SHAKER HEIGHTS -- On Monday, City Council voted to ban use of hand-held cell phones to talk or text while driving. The ordinance will be effective March 26. Through May 25, the police will issue warnings to drivers in violation.
After May 25, tickets will be issued.
A Bluetooth earpiece is permitted while driving. The new ordinance does not ban Google glass but city officials do not recommend its use while driving.
The prohibition on the use of handheld cellphones while driving is now a primary offense, meaning police could stop and ticket a driver for using a handheld cellphone without observing or citing for any other offense.
A violation would be a first-degree misdemeanor, with a potential maximum penalty of $1,000 fine and 6 months in jail. Two points would be assessed to the person's driving record. Tickets would be waiverable or drivers could contest a ticket in court.
The city's previous law, and the State of Ohio's current traffic laws, prohibit texting for all drivers, but treat it as a secondary offense for drivers 18 years of age and older. This means that an adult driver may not be stopped for the sole purpose of determining compliance with the texting ban or to ticket the driver for violating the ban.
The city prohibited and the state prohibits any cell phone use by minors with a temporary driving permit or probationary license. In addition to a violation being a minor misdemeanor, a violator is subject to a 60-day license/permit suspension.
Why did the city decide to ban cell phone use while driving?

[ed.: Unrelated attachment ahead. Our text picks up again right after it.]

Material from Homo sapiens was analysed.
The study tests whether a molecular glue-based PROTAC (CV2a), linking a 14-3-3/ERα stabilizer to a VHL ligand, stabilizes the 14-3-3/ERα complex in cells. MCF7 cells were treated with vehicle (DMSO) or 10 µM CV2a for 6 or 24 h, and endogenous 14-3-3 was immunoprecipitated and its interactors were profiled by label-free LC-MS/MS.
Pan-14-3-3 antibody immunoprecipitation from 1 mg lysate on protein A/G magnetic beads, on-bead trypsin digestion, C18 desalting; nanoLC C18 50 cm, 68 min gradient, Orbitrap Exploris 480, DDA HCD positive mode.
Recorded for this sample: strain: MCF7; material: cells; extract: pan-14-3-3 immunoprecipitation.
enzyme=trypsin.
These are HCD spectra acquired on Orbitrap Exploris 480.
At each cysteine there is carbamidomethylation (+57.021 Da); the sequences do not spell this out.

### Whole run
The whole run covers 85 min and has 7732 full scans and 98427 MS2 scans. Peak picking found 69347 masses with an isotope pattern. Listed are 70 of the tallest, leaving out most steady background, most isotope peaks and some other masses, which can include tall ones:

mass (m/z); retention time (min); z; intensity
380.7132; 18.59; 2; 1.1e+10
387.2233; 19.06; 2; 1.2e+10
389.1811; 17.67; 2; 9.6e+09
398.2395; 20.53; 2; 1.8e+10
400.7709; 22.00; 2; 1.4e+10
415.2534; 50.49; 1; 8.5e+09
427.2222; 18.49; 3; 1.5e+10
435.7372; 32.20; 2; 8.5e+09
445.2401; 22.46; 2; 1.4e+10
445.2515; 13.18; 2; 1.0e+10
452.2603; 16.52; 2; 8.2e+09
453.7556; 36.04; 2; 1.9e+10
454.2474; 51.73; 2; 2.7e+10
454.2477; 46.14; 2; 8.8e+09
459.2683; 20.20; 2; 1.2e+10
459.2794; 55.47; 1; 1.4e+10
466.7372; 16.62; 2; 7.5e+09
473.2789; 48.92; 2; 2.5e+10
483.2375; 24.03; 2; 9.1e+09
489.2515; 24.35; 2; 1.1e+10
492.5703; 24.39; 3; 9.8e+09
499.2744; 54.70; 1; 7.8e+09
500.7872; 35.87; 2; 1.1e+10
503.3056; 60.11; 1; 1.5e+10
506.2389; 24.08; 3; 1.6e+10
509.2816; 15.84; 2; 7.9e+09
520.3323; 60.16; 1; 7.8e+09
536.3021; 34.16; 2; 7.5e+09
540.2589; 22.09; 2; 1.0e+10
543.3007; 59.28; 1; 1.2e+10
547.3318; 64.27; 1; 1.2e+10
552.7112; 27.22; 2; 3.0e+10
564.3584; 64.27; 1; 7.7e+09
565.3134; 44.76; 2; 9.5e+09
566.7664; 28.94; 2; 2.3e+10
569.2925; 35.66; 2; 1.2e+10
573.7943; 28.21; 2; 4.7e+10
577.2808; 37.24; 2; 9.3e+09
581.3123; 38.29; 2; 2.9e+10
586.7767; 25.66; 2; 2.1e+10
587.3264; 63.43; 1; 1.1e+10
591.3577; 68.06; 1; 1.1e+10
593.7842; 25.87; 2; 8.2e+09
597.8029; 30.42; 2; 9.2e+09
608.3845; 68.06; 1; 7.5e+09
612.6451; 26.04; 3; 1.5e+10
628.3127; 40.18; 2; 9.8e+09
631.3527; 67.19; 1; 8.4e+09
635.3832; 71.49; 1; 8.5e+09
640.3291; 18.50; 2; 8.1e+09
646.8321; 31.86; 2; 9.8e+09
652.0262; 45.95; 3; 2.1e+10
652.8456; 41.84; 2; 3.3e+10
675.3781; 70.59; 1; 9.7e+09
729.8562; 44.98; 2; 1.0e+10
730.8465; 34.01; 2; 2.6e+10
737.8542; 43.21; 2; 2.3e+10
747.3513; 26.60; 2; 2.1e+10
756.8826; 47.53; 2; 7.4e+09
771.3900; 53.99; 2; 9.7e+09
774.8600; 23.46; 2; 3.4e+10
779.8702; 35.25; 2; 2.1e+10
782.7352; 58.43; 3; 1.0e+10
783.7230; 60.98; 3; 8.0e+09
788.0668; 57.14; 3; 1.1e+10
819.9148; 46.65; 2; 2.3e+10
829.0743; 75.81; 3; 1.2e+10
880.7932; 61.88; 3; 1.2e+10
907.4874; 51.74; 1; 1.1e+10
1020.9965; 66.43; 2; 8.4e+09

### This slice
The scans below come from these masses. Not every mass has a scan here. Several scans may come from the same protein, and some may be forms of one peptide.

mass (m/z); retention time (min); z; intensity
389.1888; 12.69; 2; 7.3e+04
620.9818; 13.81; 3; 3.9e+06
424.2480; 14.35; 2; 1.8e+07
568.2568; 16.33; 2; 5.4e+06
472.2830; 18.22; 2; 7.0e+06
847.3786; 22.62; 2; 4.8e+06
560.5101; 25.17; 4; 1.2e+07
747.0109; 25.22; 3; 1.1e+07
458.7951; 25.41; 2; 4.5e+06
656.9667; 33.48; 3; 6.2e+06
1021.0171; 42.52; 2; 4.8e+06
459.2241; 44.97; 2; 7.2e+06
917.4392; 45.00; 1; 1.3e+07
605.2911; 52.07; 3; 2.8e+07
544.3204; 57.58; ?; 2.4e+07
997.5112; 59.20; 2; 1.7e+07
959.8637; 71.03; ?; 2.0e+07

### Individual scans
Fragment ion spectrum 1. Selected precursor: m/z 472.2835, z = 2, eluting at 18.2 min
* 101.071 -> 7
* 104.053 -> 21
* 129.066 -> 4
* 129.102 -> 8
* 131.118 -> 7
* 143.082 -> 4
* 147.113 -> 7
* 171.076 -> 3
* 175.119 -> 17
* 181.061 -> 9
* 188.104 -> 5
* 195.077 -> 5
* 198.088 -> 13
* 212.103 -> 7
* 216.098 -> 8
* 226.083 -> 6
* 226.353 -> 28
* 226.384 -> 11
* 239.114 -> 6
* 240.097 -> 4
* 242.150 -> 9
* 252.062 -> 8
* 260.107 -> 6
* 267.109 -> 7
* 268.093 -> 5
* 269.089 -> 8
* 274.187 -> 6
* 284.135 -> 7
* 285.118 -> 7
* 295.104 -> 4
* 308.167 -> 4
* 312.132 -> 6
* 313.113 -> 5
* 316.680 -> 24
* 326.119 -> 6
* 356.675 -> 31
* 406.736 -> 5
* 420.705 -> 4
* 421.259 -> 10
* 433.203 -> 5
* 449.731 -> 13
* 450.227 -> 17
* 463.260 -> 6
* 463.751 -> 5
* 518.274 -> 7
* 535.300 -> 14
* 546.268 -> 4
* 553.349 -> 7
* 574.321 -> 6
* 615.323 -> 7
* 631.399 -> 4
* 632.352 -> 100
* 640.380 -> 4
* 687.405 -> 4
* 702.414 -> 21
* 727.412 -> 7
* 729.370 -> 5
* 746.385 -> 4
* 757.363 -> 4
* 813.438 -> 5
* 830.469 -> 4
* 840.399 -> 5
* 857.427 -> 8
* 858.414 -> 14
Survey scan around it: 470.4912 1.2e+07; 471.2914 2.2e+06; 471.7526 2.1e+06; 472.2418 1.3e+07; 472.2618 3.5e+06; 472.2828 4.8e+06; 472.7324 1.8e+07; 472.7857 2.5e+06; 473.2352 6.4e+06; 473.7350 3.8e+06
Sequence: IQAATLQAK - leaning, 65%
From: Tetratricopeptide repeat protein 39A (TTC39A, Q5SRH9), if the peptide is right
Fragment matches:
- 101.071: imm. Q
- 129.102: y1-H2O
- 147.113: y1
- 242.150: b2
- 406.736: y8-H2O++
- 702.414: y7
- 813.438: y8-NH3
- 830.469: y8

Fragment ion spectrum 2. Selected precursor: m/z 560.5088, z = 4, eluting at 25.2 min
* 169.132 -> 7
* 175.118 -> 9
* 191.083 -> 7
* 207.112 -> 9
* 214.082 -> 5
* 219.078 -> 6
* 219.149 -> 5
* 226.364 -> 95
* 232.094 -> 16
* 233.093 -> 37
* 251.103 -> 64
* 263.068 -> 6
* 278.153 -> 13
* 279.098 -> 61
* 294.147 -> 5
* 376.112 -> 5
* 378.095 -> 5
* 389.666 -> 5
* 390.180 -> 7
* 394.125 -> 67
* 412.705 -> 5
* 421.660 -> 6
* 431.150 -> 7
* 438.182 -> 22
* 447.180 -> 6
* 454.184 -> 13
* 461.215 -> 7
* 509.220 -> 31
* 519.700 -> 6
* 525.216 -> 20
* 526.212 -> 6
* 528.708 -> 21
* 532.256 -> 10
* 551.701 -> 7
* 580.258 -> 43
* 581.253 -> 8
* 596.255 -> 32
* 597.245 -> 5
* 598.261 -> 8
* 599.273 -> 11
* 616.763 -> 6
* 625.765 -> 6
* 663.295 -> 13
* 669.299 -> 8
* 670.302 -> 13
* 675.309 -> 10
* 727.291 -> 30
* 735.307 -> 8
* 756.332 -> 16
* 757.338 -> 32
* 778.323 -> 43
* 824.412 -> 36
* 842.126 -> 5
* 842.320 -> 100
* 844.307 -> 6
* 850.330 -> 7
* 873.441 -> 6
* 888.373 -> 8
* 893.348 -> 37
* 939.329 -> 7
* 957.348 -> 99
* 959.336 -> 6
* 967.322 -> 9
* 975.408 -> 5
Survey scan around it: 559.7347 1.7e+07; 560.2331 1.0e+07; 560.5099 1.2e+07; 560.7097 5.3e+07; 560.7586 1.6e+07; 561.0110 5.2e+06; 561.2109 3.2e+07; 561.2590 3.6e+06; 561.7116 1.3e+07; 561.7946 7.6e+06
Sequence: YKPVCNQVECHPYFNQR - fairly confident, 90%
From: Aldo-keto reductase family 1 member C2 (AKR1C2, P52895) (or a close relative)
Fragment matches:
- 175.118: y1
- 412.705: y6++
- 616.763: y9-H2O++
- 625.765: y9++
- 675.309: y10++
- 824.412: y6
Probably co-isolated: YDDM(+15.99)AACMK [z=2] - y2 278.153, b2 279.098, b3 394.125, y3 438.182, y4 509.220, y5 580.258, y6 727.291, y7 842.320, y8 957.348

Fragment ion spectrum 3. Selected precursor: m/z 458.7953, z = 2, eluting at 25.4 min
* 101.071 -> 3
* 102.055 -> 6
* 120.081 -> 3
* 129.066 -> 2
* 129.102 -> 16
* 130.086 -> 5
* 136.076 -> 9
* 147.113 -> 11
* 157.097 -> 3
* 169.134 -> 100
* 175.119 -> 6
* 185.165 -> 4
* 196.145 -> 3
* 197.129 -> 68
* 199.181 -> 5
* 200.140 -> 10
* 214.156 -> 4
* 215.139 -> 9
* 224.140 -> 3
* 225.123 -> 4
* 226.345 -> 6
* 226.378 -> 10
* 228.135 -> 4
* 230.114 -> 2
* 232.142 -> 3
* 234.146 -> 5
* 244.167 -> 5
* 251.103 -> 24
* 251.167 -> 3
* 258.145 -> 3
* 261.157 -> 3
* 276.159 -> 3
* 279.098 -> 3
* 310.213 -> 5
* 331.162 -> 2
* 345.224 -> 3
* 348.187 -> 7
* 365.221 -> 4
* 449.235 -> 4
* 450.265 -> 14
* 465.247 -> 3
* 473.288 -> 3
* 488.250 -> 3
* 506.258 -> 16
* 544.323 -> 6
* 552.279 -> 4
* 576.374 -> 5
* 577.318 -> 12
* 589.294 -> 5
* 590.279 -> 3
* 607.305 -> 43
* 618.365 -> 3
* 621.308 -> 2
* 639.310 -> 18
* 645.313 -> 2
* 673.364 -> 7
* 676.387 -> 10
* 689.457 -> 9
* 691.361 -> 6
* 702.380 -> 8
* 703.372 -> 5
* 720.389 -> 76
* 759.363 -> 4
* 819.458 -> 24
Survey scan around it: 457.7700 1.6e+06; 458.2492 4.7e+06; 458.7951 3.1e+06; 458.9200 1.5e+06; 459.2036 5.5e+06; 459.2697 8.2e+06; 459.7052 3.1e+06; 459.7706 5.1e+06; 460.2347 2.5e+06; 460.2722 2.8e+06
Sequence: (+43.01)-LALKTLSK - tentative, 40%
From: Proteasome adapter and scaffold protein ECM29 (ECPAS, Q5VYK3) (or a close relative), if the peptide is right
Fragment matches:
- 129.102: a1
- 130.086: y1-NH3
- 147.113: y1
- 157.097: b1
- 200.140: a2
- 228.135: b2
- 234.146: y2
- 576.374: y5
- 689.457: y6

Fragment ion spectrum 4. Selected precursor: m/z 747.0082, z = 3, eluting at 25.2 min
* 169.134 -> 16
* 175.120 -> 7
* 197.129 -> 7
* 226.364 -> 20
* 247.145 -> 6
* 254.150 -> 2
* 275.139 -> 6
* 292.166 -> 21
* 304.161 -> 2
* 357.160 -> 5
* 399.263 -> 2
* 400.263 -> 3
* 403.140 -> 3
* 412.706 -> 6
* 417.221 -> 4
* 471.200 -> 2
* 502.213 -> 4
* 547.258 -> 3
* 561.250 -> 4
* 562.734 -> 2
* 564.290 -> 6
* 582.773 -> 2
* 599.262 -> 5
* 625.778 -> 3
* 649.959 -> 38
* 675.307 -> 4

According to the city, there are two dangers associated with driving and cellphone use, including text messaging and using the Internet, jeopardizing the safety of vehicle occupants and pedestrians.
First, drivers must take their eyes off the road and hands off the wheel to manipulate the devices when dialing, texting and surfing the Web.
Second, people can become so absorbed in their conversations and other uses that their ability to concentrate on the act of driving is severely impaired. This includes time spent at a traffic signal, when a driver's conversation may distract him or her from noticing the light changing or oncoming traffic.
The latest research shows that using a cellphone when driving is just one of many types of distracted driving that may lead to crashes and near crashes. However, the distractions associated with cellphone use while driving are far greater than other distractions. Conversations using a handheld cellphone take one hand off of the steering wheel for an extended period of time, and they demand greater continuous concentration, which diverts the driver's eyes from the road and his or her mind from driving.
In 2011, the five members of the National Transportation Safety Board unanimously recommended that all states should ban all driver use of cellphones and other portable electronic devices, except in emergencies.